This article relies largely or entirely on a single source. (July 2016)
|Ernest T. Bass|
|The Andy Griffith Show character|
|First appearance||"Mountain Wedding"|
|Last appearance||'Return to Mayberry"|
|Portrayed by||Howard Morris|
|Significant||Charlene Darling (disputed), Ramona ("Romeena") Ankrum|
Ernest T. is a rowdy mountain man with a penchant for troublemaking, who wreaks havoc on the otherwise sedate town of Mayberry. Once in a while, he appears in town with his trademark greeting, "Howdy do to you and you. It's me, it's me, it's Ernest T.!" This invariably means trouble for Sheriff Taylor and Deputy Barney Fife. Ernest T. is a wild, belligerent hillbilly with a scruffy, unkempt appearance, a maniacal laugh, and often speaks in rhyme. When threatened with the law, Ernest T. is adept at eluding Sheriff Taylor and Deputy Fife. He taunts the two lawmen with his famous catchphrase, "You ain't seen the las' of Ernest T. Bass!" Ernest T. loves breaking windows with rocks and prides himself on being "the best rock thrower in the county." He is notoriously importunate with the women he desires, and regularly uses this tactic to get their attention. He also tries to impress people by informing them that he is saving up for a gold tooth. He once boasted that he had lifted a mule onto his shoulders and "tote' her five miles to the doctor," an impressive feat of strength (if true).
His behavior is summed up succinctly (and repeatedly) by Deputy Fife: "He's a nut!"
Despite his checkered past and his generally rude ways, Andy more than once takes Ernest T. under his wing and tries to educate him in the ways of the world. One time, Andy tries to turn Ernest T. into a presentable gentleman. He takes him to Mrs. Wiley's party and tries to pass him off as his cousin, Mr. Gosage. This episode is a comedic parody of My Fair Lady.
In his first appearance (Episode #94, "Mountain Wedding"), Ernest T. has his mind set on marrying Briscoe Darling's daughter Charlene, despite the fact that she is already married to Dud Wash. He breaks the Darlings' window in the middle of the night, and then attempts to serenade Charlene by performing a sort of spoken-word (or proto-rap) song called "Old Aunt Mariah," accompanied by drumming a gas can, which he "tuned" by tightening and loosening the cap. The family then decides to conduct a faked wedding, to which Ernest T. reacts by devising a nefarious plan to steal the bride, only to discover that it was Barney in disguise.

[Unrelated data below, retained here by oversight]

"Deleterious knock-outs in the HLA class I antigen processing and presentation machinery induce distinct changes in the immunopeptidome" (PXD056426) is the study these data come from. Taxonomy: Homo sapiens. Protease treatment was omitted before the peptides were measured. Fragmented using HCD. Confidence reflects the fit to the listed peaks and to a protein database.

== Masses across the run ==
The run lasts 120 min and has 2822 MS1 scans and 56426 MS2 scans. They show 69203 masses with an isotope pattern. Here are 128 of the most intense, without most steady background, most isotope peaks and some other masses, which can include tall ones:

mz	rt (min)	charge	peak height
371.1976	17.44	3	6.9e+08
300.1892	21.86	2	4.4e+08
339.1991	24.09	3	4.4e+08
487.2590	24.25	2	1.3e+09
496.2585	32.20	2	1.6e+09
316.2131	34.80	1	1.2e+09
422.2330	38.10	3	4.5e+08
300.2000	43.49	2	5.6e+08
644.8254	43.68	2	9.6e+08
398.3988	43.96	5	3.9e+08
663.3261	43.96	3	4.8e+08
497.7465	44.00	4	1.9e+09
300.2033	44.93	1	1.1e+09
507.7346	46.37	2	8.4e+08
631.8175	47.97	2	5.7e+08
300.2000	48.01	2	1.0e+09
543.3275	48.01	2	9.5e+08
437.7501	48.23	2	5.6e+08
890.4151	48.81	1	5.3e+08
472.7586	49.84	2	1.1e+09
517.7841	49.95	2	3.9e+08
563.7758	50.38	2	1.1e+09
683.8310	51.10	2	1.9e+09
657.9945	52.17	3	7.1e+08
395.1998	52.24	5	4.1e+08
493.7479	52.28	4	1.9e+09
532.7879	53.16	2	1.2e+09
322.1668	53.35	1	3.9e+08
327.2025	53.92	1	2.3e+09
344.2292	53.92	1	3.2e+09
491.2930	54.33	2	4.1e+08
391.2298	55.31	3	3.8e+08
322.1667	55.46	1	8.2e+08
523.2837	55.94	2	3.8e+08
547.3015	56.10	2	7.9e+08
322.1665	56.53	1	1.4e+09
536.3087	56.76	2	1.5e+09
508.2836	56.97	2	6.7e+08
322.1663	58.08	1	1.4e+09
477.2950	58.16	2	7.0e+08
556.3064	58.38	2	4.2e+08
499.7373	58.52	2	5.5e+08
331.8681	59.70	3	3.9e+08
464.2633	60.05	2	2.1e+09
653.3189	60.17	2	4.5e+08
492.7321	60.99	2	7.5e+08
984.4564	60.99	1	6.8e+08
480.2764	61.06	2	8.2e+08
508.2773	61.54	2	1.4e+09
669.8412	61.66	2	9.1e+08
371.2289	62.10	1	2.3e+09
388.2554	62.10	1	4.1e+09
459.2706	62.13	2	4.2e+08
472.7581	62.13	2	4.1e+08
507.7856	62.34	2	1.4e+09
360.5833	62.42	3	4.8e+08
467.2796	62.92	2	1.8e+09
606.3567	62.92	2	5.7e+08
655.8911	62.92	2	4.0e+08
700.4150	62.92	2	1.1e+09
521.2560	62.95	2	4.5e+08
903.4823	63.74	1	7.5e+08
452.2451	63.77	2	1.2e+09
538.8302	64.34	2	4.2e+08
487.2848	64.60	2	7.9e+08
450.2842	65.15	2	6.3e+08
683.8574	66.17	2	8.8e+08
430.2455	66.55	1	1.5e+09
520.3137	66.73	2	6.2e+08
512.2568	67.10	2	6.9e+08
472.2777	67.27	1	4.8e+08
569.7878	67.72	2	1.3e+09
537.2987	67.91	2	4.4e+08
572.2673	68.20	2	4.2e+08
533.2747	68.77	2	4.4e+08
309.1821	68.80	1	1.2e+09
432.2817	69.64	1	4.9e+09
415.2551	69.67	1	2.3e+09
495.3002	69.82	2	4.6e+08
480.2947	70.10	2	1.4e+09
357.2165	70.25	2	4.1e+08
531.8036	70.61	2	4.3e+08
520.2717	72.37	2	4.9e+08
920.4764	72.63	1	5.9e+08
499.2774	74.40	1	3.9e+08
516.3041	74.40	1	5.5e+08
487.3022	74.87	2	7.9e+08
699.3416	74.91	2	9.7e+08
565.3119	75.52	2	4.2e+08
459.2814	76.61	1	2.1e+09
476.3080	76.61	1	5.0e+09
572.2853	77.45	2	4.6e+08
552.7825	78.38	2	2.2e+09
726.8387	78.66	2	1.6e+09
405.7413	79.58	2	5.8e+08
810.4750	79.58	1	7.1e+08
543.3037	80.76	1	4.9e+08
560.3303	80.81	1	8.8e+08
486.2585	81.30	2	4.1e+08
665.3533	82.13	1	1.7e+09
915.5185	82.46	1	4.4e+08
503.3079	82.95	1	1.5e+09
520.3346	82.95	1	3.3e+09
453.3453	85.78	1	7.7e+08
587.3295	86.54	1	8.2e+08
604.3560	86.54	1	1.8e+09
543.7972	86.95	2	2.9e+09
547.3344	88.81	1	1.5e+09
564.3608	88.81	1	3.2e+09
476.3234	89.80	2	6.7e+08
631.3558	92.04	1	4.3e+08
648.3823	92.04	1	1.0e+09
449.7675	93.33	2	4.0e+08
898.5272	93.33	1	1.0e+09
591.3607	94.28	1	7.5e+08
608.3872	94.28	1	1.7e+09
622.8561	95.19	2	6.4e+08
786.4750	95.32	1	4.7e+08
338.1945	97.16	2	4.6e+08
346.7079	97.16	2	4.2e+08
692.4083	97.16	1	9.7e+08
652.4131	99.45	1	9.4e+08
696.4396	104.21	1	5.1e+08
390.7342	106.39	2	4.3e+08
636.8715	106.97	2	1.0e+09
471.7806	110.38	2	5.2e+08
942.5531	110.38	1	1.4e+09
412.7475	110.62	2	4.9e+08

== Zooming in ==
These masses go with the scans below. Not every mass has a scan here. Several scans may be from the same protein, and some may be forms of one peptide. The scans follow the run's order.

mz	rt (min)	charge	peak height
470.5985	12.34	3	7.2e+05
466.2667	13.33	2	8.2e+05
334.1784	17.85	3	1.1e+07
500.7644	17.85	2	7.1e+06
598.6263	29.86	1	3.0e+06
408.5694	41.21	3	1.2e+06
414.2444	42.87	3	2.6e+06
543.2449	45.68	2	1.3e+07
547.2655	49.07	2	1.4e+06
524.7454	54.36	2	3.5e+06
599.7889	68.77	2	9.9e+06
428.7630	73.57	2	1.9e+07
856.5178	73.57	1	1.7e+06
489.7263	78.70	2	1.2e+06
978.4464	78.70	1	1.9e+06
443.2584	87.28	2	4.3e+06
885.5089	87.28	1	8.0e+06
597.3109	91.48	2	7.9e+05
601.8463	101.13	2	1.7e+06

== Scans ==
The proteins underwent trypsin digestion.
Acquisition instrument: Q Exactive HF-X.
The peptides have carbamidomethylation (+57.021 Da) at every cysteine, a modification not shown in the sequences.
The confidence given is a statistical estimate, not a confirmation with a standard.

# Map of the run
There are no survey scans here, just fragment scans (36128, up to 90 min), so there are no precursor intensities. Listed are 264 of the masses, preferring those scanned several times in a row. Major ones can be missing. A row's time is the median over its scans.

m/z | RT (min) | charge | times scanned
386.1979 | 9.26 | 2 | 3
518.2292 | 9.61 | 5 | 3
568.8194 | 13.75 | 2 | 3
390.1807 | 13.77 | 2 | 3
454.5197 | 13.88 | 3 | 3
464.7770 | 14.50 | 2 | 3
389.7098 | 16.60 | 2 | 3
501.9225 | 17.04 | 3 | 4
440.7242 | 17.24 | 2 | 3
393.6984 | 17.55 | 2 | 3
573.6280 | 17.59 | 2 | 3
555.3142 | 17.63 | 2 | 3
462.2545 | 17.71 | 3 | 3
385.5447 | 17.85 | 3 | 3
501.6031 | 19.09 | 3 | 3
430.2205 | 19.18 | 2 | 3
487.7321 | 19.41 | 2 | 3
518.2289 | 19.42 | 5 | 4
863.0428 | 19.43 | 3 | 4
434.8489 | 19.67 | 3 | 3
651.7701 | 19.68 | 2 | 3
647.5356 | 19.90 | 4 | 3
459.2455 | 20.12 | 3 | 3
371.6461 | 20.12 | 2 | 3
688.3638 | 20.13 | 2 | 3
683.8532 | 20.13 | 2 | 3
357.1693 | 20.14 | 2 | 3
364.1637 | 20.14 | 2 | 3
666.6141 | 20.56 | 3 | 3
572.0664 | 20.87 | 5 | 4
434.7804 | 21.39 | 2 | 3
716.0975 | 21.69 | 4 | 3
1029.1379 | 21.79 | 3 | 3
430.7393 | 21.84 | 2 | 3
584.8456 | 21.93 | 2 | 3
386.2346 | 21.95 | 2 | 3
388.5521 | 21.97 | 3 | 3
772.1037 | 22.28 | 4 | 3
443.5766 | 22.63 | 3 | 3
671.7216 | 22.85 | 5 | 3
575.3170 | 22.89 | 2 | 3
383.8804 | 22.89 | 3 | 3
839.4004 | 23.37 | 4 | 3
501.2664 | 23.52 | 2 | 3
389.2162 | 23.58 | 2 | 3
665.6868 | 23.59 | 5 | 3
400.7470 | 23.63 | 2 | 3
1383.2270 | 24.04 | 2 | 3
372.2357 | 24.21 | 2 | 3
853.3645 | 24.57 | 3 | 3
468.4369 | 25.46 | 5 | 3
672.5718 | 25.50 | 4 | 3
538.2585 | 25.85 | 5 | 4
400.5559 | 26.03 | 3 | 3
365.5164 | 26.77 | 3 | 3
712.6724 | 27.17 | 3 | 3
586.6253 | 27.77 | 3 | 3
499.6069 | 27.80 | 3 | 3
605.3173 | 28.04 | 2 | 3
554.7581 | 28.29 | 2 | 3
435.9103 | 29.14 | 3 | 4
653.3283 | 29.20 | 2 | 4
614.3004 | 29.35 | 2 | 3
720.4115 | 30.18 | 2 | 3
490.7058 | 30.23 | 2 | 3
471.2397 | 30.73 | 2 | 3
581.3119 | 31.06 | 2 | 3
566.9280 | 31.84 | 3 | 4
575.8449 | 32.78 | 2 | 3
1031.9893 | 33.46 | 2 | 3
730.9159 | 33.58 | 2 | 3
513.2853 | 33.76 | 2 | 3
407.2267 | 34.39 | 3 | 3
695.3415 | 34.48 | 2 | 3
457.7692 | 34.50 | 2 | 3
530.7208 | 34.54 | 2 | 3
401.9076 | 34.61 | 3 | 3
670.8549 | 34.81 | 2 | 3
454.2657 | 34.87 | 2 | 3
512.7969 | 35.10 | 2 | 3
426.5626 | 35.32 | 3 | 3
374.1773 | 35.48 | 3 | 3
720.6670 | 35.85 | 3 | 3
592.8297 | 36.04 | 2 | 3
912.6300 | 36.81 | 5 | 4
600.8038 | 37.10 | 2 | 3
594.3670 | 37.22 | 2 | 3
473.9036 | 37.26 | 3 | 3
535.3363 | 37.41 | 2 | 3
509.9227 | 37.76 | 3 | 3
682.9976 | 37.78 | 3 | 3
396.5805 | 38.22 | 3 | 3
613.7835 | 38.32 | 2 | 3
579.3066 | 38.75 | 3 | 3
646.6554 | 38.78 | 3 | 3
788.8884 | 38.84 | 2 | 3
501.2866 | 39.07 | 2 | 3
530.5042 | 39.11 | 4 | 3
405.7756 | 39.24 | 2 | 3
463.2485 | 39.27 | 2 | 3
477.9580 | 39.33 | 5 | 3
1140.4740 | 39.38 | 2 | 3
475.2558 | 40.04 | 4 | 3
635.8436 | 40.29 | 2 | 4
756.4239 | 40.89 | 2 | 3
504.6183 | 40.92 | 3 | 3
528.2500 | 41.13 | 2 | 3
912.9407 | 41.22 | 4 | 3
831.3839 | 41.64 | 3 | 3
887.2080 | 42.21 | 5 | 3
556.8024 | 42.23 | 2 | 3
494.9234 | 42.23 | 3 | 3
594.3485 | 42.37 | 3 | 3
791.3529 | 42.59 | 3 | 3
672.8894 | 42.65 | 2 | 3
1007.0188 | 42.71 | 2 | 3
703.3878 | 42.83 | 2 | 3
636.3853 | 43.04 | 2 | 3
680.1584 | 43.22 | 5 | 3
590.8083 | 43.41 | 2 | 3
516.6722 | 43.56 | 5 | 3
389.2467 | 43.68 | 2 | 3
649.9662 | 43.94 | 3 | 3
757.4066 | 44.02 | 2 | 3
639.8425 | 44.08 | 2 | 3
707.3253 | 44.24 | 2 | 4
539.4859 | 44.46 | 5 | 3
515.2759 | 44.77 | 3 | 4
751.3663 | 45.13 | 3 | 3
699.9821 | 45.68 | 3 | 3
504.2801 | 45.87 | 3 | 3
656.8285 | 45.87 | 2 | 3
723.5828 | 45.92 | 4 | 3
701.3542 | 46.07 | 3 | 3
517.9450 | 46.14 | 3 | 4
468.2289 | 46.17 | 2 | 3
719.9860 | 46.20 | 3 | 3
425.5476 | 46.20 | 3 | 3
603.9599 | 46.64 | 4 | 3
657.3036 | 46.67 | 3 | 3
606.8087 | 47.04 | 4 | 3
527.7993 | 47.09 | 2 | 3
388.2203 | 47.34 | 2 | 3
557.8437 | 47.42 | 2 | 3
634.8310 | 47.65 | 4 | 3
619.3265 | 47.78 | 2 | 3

In Episode #133, "The Education of Ernest T. Bass", he tries to impress his love interest Ramona (whom he always calls "Romena") by getting an education. It is revealed that he cannot read or write, except for a few posted signs around town and in the hills. (This is somewhat contradictory to earlier episodes, in which he often throws rocks with written notes attached.) Ernest T. attends Helen Crump's elementary school class, where he quickly becomes a nuisance. After she smacks him with a ruler for being disruptive, Ernest T. begins to bond with Miss Crump, calling her his "mother figure," in his signature drawl. Fed up, Helen decides--on Andy's advice--to graduate Ernest T., despite his insufficient education. She gives him his "diploma," which is simply a certificate stating that he knows some arithmetic, can read and write some words, and knows the boundaries of the United States. In a touching ceremony, she announces that Ernest T. Bass has received his diploma "for learning...for learning".
Ernest T. Bass' final appearance was in Episode #162, "Malcolm at the Crossroads." He is fired as crossing guard in favor of Malcolm Merriweather, played by Bernard Fox. When Bass first saw Malcolm on the job, he said, "Looks like a octopus!"
Despite only appearing in five episodes during the series' entire run, Ernest T. Bass is one of The Andy Griffith Show's best remembered characters, and remains a fan favorite. Morris, along with Griffith, Knotts, and many other cast members reprised his role in the 1986 TV movie Return to Mayberry.
Ernest T. Bass' rock-throwing exploits are commemorated in the Natural Science sections of some museums and universities in the U.S. with "Ernest T. Bass Day," in which people who have stones they are unable to identify are encouraged to bring them in for inspection. This usually takes place on April 1, when Bass is believed to have celebrated his birthday on the show.